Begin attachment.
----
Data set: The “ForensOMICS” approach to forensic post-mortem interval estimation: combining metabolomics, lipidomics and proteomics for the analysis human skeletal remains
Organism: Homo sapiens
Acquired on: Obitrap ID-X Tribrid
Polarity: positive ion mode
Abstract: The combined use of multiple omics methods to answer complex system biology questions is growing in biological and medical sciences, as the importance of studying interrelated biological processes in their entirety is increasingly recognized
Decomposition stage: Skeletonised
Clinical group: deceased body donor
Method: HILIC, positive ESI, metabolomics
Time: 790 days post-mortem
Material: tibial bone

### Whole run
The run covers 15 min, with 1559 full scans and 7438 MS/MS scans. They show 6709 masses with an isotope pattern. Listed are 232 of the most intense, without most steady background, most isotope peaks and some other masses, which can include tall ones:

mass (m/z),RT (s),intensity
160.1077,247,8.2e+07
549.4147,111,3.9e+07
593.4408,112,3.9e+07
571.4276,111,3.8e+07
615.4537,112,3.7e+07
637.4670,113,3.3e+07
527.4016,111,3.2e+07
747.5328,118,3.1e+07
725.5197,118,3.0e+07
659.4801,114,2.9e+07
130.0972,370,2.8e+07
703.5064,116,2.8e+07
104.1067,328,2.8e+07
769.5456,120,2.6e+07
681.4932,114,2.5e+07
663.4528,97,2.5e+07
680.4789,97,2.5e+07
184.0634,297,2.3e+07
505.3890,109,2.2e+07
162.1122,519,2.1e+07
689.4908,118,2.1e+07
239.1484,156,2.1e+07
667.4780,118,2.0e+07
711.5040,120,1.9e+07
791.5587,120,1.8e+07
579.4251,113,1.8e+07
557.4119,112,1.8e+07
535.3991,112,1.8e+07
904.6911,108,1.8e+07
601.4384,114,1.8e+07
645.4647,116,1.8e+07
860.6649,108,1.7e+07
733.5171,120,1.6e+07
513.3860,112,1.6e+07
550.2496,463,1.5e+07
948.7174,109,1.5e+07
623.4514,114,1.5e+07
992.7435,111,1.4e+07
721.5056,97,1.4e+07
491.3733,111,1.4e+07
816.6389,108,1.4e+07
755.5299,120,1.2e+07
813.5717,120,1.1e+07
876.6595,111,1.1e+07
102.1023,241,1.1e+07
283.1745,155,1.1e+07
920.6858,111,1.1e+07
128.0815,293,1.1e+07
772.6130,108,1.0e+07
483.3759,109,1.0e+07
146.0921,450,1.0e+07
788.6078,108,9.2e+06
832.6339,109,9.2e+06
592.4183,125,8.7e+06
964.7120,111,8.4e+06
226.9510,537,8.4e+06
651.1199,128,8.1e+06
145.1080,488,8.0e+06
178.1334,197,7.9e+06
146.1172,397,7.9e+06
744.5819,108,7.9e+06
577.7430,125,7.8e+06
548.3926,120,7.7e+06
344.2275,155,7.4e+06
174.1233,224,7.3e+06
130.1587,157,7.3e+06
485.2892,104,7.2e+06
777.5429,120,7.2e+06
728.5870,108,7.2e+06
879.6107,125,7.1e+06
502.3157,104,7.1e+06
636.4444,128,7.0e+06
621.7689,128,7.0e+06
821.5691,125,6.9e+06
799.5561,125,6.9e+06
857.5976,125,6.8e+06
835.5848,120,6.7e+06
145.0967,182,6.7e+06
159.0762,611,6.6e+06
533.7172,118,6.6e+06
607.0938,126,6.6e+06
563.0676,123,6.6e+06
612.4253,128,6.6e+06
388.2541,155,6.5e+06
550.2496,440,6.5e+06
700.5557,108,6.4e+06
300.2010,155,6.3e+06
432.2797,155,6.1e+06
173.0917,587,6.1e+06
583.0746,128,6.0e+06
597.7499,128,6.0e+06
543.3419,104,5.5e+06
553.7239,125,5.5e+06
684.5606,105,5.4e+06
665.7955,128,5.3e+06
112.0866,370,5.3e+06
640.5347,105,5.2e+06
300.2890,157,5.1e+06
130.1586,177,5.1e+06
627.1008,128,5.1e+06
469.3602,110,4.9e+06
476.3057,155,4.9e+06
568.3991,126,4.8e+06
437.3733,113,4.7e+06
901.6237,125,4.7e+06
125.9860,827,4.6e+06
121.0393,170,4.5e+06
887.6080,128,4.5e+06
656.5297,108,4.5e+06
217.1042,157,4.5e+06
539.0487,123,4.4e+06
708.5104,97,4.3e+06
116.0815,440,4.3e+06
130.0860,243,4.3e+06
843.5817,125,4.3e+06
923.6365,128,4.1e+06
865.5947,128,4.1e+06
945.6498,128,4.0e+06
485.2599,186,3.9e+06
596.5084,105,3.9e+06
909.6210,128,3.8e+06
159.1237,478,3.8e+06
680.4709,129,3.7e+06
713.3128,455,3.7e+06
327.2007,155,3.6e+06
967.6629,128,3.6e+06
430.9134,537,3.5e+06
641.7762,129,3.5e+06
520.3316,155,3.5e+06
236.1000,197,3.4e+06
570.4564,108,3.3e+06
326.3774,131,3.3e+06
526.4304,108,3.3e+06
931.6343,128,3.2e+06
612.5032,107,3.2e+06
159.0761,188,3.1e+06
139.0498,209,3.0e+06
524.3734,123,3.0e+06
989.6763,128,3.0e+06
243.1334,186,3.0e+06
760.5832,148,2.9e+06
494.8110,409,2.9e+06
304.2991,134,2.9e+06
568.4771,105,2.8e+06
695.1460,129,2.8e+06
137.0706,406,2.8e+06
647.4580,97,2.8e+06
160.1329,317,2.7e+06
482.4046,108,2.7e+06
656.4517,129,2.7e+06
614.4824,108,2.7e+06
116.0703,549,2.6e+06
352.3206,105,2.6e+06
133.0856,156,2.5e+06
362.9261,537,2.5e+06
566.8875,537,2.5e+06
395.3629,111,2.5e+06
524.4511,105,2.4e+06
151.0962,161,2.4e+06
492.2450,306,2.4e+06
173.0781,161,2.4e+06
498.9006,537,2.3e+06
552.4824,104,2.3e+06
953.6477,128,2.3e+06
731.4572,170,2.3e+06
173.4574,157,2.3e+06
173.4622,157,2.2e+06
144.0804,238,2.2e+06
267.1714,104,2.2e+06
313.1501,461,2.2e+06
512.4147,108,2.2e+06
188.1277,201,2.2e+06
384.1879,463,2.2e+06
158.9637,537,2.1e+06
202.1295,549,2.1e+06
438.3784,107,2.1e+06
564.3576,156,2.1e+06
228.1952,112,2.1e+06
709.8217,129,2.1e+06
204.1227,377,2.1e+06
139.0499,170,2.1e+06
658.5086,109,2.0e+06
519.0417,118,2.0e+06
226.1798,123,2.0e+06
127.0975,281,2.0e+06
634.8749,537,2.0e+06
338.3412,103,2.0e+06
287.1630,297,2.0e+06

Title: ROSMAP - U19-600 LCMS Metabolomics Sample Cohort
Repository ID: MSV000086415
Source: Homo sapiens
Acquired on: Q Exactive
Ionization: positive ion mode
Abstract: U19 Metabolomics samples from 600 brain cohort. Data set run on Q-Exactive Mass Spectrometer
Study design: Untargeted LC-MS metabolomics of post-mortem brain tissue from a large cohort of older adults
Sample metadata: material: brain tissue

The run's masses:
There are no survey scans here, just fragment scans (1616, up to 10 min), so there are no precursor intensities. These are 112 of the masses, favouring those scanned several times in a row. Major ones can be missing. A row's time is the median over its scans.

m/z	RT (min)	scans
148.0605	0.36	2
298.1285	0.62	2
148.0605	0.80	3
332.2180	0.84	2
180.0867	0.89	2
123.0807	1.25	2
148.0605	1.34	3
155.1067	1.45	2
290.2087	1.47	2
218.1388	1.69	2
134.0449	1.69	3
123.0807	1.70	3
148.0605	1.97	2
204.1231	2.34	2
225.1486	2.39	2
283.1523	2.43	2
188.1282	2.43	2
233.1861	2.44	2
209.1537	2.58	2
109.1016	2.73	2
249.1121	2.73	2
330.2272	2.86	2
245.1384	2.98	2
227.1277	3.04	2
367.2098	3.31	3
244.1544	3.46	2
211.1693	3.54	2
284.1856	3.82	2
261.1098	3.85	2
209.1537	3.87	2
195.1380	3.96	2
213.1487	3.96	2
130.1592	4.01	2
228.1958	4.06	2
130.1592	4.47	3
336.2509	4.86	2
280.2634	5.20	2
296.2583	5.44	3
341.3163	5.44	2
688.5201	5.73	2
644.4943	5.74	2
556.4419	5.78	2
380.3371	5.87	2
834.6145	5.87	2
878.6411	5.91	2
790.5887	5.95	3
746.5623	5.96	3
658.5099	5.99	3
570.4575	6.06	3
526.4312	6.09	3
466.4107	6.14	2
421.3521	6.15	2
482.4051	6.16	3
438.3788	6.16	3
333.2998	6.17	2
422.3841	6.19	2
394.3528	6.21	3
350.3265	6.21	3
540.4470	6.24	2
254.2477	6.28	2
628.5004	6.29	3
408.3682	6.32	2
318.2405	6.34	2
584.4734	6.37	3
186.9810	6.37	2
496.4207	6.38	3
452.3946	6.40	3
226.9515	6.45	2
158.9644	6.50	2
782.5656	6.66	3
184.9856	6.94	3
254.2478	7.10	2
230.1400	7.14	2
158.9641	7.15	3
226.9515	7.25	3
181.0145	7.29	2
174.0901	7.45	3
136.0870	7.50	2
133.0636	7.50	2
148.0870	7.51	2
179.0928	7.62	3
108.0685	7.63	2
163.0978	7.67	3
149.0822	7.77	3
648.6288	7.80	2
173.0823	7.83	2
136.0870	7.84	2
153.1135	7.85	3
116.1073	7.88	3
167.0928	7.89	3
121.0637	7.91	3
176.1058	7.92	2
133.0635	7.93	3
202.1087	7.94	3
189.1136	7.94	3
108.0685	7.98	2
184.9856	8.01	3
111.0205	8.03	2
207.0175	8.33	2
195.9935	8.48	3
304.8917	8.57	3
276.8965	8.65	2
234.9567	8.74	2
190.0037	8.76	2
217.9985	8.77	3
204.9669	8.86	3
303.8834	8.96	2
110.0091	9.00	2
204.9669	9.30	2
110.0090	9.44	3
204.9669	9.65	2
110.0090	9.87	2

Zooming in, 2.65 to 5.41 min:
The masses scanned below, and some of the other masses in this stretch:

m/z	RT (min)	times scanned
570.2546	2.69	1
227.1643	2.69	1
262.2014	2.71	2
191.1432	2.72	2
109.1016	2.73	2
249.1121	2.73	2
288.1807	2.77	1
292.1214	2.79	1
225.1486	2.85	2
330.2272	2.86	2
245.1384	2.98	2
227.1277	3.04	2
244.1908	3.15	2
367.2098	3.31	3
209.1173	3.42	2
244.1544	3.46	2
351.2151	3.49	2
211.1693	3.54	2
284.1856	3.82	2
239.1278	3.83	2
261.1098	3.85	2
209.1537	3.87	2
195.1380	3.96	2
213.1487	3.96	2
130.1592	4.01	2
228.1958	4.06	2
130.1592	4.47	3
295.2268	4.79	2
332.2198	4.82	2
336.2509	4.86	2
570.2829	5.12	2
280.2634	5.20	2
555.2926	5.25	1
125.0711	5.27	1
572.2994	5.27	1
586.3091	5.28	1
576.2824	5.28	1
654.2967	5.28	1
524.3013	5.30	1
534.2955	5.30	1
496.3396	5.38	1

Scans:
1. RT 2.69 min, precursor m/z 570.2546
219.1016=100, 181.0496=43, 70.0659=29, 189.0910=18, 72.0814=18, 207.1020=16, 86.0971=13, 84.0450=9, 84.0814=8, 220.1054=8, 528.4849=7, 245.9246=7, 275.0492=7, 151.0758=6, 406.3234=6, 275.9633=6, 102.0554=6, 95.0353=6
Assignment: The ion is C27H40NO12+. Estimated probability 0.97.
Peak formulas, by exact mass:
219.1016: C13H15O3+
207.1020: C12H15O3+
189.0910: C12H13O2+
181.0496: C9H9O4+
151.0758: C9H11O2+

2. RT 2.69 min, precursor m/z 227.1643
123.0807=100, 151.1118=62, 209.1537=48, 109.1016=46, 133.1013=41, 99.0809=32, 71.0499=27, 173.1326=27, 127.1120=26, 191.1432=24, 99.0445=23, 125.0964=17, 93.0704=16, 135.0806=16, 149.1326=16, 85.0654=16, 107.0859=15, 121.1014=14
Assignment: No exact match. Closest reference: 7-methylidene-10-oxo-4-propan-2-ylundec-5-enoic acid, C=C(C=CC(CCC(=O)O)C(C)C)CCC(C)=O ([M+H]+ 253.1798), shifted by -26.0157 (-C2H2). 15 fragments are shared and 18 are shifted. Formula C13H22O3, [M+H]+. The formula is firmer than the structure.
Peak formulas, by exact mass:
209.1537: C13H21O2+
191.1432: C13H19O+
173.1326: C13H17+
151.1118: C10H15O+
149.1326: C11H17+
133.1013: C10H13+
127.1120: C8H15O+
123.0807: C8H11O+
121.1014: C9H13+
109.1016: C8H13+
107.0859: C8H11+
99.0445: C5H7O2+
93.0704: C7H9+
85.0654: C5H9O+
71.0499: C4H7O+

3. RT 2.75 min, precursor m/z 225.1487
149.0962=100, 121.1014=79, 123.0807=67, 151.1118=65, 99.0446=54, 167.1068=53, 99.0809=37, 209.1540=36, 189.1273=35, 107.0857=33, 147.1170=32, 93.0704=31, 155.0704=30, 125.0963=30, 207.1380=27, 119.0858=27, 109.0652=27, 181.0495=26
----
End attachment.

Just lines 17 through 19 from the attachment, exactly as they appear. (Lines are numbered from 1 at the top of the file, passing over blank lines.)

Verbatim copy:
571.4276,111,3.8e+07
615.4537,112,3.7e+07
637.4670,113,3.3e+07